India, Pakistan Move Close To Solving Indus Water Treaty Dispute

The Indus water treaty between India and Pakistan has long been in the news and discussions. India has accepted Pakistan’s persistent request to inspect under-construction projects on Chenab basin, according to Pakistan’s Federal Minister for Water Resources Faisal Vawda.

“Due to our continued efforts there’s a major breakthrouagh…I’ve directed my team to visit and carry out the inspection of projects from January 27 to February 1,” the minister tweeted on Friday.

Under the Indus Waters Treaty, waters flowing in three of Indus tributaries — the Sutlej, Beas and Ravi — have been allotted to India; while the Chenab, Jhelum and Indus waters have been allocated to Pakistan.

He welcomed India’s gesture and expected the “same spirit for resolution of other outstanding issues” between the nuclear arch-rivals. The visiting delegation, led by Pakistan Indus Waters Treaty Commissioner Syed Mehr Ali Shah, will review Lower Kalnai, Pakal Dul hydropower projects.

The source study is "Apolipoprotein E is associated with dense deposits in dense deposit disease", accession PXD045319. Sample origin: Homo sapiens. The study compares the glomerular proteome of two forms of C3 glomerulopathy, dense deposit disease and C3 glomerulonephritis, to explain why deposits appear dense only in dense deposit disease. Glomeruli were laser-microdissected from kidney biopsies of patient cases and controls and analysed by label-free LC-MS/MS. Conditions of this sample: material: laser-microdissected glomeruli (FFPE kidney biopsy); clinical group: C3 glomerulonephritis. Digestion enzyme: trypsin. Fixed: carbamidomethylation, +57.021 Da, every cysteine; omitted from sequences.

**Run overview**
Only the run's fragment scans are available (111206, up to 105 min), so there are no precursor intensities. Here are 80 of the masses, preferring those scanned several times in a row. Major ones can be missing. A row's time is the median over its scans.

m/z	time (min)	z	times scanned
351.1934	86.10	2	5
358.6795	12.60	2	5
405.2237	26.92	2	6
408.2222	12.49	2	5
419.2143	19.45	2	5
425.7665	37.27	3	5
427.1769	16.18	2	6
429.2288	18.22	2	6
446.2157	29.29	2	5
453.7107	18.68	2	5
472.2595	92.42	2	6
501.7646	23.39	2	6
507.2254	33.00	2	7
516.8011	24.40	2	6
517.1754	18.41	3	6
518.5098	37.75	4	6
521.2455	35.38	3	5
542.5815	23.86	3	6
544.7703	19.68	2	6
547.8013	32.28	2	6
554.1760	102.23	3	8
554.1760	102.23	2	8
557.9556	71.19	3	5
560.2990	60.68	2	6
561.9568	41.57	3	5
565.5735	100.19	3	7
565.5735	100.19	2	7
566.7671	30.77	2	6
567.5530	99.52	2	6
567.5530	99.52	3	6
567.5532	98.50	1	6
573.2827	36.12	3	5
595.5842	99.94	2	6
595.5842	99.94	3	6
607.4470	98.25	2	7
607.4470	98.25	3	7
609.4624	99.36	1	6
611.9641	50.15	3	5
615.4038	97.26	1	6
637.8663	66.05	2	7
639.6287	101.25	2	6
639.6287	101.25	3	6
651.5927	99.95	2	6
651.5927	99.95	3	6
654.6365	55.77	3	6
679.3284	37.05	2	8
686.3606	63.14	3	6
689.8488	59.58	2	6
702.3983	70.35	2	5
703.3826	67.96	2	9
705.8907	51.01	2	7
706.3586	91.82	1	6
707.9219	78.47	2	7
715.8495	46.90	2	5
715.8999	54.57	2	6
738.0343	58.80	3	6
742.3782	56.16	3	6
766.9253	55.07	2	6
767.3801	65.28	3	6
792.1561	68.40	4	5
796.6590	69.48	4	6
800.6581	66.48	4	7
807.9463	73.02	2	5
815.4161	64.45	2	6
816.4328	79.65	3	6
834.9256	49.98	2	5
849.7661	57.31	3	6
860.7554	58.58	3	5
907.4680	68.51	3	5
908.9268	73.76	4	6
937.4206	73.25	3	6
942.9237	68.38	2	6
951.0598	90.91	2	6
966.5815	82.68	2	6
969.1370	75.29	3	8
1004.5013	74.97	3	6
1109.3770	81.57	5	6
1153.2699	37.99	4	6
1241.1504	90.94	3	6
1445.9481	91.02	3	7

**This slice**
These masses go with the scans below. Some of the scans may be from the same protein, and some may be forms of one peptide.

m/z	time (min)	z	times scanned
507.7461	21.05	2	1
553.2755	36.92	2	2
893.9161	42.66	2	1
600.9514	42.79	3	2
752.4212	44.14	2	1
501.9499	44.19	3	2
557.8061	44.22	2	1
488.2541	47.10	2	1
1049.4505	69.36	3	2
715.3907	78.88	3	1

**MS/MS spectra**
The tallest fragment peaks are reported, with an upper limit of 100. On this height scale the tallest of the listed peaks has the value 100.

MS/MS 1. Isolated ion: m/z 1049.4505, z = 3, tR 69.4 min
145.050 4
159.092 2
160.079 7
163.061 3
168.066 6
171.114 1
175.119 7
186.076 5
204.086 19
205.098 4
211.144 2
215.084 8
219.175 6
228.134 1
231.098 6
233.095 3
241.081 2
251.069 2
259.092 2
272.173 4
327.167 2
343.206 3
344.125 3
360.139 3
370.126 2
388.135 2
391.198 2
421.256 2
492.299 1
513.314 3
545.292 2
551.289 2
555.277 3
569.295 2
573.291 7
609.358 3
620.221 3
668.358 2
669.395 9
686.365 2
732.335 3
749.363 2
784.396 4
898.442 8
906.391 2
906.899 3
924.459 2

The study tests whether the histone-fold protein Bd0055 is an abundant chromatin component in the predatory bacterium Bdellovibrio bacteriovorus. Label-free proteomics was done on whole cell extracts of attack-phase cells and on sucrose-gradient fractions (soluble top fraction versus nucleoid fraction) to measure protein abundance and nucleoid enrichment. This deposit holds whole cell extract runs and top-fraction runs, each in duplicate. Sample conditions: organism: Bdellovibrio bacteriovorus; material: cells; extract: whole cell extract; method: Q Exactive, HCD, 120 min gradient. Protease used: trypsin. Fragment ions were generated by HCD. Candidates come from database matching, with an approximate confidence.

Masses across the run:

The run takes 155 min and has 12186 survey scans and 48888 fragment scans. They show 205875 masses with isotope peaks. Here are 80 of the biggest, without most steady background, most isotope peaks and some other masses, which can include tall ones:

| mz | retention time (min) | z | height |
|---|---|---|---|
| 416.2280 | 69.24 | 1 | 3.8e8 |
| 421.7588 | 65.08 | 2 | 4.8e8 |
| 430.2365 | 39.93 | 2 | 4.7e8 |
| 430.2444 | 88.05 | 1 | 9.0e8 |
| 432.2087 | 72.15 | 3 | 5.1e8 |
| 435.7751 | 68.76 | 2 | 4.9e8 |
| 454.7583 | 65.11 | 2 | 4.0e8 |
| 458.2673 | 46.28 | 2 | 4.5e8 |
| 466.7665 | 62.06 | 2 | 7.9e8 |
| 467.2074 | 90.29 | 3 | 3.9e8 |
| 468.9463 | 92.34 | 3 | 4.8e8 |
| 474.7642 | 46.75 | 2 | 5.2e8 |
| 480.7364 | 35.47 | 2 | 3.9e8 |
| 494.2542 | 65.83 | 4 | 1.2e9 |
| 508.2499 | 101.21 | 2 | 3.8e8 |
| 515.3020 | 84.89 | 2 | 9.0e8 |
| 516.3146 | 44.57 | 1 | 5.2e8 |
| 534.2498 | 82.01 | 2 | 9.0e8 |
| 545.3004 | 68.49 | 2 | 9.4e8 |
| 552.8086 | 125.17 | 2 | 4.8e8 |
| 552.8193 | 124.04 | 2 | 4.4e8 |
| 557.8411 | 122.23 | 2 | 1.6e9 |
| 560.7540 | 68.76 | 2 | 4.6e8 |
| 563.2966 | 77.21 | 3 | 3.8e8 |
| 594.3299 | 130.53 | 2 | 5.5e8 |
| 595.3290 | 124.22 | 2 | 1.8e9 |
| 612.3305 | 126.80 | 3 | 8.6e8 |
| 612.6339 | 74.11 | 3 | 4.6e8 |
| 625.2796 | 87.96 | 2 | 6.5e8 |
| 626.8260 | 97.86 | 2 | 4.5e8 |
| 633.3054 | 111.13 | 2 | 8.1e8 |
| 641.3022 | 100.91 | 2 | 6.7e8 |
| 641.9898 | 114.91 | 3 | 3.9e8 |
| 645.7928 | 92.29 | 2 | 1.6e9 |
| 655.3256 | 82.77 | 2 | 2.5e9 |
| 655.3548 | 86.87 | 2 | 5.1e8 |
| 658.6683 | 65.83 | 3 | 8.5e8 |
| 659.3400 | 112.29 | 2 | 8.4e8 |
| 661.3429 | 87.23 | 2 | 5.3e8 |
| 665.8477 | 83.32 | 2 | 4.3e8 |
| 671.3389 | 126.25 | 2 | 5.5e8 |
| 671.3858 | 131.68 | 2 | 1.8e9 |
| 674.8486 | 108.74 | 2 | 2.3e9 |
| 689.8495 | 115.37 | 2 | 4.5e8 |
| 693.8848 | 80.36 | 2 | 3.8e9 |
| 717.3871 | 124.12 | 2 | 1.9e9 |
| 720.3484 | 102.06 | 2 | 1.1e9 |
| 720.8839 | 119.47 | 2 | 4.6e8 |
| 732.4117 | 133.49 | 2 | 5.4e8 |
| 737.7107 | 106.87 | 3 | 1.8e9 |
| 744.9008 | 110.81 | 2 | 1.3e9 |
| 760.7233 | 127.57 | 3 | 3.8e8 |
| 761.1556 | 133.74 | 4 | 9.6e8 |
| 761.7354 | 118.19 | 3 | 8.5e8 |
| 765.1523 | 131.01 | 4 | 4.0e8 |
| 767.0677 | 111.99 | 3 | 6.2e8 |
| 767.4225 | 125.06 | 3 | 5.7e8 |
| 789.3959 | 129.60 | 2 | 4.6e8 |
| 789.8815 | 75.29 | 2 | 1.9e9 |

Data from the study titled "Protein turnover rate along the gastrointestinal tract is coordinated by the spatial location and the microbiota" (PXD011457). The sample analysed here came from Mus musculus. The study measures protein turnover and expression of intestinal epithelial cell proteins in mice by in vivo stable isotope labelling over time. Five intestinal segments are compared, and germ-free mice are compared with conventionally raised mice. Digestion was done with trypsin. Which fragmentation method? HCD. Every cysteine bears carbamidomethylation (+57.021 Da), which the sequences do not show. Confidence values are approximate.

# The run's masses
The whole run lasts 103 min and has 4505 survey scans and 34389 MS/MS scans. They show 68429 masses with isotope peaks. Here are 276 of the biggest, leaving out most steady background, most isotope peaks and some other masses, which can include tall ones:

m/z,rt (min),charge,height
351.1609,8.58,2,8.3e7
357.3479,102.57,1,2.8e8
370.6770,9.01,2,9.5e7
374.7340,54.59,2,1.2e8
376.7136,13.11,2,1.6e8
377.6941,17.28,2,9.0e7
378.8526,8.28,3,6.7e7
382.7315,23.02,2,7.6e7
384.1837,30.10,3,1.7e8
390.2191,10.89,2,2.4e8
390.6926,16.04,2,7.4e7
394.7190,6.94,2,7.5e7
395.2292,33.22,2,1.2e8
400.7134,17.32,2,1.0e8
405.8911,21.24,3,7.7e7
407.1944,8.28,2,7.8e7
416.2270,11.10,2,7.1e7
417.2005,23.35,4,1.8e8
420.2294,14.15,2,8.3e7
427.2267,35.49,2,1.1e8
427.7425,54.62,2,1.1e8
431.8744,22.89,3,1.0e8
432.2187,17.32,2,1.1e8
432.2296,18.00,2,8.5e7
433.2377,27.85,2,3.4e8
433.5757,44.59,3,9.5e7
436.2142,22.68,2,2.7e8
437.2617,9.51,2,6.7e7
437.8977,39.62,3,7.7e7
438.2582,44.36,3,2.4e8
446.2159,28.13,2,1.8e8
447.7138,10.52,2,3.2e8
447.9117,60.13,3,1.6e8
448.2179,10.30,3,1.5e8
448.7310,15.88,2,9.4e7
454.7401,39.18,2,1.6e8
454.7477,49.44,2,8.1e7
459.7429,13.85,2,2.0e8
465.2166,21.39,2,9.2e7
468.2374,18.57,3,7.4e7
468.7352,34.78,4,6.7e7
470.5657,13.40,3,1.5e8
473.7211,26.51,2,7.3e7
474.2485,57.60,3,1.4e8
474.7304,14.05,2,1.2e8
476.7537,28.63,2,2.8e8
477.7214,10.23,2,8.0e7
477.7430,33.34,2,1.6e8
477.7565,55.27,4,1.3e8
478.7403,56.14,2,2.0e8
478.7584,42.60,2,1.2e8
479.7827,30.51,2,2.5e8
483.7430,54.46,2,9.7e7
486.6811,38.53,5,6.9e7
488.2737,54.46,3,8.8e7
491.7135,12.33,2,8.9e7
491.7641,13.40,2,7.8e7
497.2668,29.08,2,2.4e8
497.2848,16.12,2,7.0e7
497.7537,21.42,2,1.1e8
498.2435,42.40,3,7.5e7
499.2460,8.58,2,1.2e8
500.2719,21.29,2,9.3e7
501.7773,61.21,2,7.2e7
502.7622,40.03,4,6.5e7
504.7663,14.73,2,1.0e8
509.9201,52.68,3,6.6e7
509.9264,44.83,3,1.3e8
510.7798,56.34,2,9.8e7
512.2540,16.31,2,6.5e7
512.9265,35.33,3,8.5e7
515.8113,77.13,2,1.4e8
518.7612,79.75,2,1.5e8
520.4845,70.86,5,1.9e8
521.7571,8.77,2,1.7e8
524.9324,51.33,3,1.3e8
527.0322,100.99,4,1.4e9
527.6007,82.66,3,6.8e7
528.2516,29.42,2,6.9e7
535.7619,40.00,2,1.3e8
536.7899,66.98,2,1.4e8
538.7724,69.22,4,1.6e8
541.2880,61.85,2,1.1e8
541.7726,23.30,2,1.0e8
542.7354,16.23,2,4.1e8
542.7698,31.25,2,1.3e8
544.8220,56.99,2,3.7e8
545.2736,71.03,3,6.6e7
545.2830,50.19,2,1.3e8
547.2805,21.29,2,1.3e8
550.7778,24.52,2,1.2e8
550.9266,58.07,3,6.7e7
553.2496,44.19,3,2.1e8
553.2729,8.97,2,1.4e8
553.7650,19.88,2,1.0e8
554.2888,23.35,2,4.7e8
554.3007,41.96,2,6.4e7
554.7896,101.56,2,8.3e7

Major India-Pakistan Conflict on Cards as India Ready To Alter Indus Water Treaty

Talks on the lingering water disputes between the longtime rivals were held in August last year but ended without any major breakthrough. Permanent Indus Commission, formed under the treaty signed between India and Pakistan in 1960 comprises of Indus commissioners for both the countries. The treaty provides for both the commissioners to meet at least once every year, alternately in India and Pakistan.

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